If identities are socially constructed and not genuine formations, they still hold some responsibility for inclusion/exclusion – self/other nexuses. Looking at identities in a research oriented manner provides explanatory tolls for a wide variety of events and social dynamics. Identities reflect the complex nature of human societies and generate reasonable comprehension for processes that cannot be explained by tracing pure rational driven pursuit of interests. The feelings of attachment, belonging, recognition, the social processes of values formation and norms integration, the logics of appropriateness generated in social organizations are all factors relying on a certain type of identity or identification. Multiple identifications overlap, interact, include or exclude, conflict or enhance cooperation. Identities create boundaries and borders; define the in-group and the out-group, the similar and the excluded, the friend and the threatening, the insider and the ‘other’.

        Beyond their dynamic and fuzzy nature that escapes exhaustive explanations, identities are effective instruments of politicization of social life. The construction of social forms of organization or imaginary (as Cornelius Castoriadis theorizes it) and of social practices together with their imaginary significations, require all the time an essentialist or non-essentialist legitimating act of belonging; a social glue that extracts its cohesive function from the identification of the in-group and the power of naming the other. Identities are political. Multicultural slogans populate extensively the twenty-first century yet the distance between the ideal and the real multiculturalism persists while the virtues of inclusion coexist with the adversity of exclusion. Dealing with identities means to integrate contestation into contestation until potentially an n degree of contestation. Due to the confusion between identities and identifications some scholars demanded that the concept of identity shall be abandoned. Identitarian issues turned out to be efficient tools for politicization of a ‘constraining dissensus’ while universalizing terms included in the making of the identities usually tend or intend to obscure the localized origins of any identitarian project. Identities are often conceptually used as rather intentional concepts: they don’t say anything about their sphere but rather defining the sphere makes explicit the aim of their usage. It is not ‘identity of’ but ‘identity to’.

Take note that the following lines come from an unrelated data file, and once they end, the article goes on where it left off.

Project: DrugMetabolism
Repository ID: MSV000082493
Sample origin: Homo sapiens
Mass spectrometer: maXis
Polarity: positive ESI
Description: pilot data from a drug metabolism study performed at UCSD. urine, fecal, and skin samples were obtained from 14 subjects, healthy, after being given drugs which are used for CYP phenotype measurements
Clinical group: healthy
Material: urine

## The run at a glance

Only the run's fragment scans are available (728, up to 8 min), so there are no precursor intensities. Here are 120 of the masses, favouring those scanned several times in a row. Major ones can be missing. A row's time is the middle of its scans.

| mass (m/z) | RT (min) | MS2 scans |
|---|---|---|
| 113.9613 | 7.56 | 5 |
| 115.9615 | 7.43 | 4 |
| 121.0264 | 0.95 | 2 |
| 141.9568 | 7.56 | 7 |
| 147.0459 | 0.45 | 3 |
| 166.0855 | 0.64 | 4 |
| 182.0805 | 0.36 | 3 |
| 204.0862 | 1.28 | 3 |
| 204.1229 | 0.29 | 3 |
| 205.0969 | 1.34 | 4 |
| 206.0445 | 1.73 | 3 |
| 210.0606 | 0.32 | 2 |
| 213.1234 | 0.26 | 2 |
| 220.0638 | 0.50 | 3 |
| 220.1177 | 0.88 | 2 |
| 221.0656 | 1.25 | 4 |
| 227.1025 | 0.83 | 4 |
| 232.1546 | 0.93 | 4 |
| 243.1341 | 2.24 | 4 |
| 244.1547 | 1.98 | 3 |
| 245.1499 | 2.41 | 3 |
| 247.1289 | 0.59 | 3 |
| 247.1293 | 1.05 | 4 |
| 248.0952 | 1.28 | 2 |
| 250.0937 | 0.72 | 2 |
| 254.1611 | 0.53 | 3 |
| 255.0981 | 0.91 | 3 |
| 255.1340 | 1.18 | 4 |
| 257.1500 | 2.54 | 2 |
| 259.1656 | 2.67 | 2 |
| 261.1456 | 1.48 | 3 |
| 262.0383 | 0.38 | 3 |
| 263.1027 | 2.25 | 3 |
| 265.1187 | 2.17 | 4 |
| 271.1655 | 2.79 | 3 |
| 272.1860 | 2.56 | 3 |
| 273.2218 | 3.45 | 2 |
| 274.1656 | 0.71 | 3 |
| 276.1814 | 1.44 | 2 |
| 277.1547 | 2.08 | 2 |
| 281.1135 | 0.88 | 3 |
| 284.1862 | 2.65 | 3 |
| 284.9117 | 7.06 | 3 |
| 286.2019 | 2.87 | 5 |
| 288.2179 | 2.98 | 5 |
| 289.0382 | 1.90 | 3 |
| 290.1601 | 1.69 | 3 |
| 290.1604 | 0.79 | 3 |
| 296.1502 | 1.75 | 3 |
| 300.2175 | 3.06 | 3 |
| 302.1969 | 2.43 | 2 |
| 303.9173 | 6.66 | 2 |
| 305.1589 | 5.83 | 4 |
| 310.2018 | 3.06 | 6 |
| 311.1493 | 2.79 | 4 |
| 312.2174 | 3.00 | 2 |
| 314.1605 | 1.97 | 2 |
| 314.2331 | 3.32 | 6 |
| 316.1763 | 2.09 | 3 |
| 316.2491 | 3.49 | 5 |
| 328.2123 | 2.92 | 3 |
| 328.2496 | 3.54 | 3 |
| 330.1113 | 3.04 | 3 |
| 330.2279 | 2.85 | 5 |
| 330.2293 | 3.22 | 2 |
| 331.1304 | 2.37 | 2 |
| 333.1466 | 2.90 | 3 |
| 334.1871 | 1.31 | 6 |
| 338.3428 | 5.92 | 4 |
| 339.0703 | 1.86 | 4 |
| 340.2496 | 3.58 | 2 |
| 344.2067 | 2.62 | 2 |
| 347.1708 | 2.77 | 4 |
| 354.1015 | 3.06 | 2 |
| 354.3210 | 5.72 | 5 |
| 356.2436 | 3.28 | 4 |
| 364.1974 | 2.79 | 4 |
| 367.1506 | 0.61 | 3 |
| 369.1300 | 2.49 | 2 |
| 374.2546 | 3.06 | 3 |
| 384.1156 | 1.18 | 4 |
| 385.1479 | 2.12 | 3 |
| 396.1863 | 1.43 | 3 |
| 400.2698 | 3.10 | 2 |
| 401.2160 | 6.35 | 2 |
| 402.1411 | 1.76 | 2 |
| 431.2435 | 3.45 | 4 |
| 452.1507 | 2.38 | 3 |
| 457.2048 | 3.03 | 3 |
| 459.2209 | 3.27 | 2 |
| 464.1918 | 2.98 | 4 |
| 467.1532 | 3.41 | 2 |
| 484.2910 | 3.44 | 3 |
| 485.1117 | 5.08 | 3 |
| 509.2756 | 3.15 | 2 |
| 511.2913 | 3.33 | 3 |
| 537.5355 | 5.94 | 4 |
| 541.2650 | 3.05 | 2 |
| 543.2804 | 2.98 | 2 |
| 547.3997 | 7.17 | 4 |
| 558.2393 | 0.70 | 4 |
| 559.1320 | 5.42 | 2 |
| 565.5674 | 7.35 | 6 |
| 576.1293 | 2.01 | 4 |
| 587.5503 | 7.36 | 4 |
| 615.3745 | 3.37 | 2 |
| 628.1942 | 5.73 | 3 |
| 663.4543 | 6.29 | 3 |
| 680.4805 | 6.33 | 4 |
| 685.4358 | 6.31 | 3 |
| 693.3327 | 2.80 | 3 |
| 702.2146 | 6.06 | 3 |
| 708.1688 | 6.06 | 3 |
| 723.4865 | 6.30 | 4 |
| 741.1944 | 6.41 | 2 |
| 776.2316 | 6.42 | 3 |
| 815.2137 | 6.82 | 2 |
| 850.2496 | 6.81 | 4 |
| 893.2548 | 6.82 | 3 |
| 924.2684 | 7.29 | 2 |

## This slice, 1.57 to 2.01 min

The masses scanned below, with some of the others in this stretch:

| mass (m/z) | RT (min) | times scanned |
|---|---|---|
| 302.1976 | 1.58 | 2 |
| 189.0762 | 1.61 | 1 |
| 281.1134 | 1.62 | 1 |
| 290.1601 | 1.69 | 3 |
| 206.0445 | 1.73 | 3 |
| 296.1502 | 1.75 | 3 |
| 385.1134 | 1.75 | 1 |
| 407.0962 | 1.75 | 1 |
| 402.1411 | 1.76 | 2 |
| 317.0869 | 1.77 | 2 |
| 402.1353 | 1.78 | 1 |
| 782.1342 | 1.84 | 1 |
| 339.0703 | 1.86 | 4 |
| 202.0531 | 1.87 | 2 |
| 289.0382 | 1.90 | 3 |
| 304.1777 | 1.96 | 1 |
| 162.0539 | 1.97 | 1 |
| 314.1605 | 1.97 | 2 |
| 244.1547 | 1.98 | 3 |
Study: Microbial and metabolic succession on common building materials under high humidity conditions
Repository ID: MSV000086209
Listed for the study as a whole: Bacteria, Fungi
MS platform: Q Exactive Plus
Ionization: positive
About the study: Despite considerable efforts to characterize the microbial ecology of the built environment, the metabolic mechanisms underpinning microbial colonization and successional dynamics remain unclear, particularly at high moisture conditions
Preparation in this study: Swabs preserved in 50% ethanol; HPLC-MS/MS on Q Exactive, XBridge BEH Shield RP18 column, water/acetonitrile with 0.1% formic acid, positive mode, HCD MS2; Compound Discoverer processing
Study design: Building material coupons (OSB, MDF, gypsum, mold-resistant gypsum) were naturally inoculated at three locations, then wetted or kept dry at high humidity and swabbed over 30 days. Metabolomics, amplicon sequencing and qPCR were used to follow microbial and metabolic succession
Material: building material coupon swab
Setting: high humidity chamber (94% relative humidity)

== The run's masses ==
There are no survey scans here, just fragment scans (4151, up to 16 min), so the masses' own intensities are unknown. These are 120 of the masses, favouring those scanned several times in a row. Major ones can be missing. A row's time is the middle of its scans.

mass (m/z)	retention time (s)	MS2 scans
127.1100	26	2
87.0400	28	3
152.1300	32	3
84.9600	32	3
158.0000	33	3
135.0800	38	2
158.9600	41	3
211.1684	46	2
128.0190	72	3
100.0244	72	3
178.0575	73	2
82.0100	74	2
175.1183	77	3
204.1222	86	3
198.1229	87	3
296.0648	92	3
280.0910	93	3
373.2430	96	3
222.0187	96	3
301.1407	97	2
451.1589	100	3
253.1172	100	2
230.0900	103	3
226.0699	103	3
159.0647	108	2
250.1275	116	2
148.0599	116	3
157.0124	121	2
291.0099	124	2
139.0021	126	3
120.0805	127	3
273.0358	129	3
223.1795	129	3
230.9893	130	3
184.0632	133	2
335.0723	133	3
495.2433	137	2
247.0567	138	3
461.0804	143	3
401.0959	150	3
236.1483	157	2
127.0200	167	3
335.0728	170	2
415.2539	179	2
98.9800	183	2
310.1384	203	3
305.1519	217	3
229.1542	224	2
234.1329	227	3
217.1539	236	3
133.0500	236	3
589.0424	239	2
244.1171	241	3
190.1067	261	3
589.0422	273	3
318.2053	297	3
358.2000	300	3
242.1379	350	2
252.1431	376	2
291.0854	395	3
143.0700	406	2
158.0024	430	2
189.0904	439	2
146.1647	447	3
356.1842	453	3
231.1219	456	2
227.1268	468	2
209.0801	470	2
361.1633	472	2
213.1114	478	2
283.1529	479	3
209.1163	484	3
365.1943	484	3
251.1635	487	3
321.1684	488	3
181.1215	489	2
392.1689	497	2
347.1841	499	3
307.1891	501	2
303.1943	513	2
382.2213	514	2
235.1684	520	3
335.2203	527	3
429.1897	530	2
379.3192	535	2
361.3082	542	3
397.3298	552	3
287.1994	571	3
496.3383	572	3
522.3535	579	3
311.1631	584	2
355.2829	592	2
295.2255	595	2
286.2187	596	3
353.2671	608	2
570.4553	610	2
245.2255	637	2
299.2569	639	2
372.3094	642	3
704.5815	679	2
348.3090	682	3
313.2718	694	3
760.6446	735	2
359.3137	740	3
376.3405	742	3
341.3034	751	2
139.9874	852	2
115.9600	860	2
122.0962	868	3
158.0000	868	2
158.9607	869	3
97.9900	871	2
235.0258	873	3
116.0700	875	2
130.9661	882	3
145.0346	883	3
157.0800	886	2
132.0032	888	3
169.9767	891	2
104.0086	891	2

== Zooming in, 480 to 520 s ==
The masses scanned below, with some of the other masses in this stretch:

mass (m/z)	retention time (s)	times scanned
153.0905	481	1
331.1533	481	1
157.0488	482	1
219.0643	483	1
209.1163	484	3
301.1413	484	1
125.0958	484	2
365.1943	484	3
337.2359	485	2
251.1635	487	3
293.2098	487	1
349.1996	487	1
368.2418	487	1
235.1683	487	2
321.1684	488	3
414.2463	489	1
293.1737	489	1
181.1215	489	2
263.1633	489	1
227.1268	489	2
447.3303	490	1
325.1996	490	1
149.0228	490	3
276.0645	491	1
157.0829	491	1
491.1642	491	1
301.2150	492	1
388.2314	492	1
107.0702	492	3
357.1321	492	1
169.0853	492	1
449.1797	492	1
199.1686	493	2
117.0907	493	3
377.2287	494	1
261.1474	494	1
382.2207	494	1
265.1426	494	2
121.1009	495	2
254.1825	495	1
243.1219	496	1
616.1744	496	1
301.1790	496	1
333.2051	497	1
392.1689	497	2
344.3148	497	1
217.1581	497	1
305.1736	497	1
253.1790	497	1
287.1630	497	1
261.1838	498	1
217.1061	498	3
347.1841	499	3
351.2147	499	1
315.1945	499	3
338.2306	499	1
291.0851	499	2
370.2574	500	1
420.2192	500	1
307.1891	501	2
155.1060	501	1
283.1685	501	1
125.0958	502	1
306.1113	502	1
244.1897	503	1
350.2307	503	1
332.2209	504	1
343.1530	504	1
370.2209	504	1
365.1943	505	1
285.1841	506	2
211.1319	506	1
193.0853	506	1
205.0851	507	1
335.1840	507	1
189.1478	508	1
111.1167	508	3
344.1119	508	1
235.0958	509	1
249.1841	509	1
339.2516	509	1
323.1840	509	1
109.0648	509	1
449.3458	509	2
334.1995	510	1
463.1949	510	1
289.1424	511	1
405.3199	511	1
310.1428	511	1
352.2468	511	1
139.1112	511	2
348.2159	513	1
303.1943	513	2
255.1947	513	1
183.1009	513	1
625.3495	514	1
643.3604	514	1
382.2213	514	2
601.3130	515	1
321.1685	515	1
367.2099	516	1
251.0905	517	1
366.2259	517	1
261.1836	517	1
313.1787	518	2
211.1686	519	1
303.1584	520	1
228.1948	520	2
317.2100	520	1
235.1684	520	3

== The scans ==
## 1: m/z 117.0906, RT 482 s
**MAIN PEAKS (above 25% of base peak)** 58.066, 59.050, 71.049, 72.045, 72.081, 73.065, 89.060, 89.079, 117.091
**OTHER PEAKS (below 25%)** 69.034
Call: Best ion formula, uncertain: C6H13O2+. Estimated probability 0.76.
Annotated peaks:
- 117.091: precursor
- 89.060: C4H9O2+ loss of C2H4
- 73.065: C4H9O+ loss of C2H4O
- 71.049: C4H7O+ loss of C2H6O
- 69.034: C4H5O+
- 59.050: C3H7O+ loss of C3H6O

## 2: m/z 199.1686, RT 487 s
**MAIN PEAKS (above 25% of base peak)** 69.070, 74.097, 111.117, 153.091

The Fifth Euroacademia International Conference ‘Identities and Identifications: Politicized Uses of Collective Identities’ aims to scrutinize the state of the art in collective identities research, to bring once more into debate the processes of identity making, identity building in both constructivist or de-constructivist dimensions. It is the aim of the conference to open the floor to dynamic multi-dimensional and inter-disciplinary understanding of identities today.

        Conference panels include the following topics: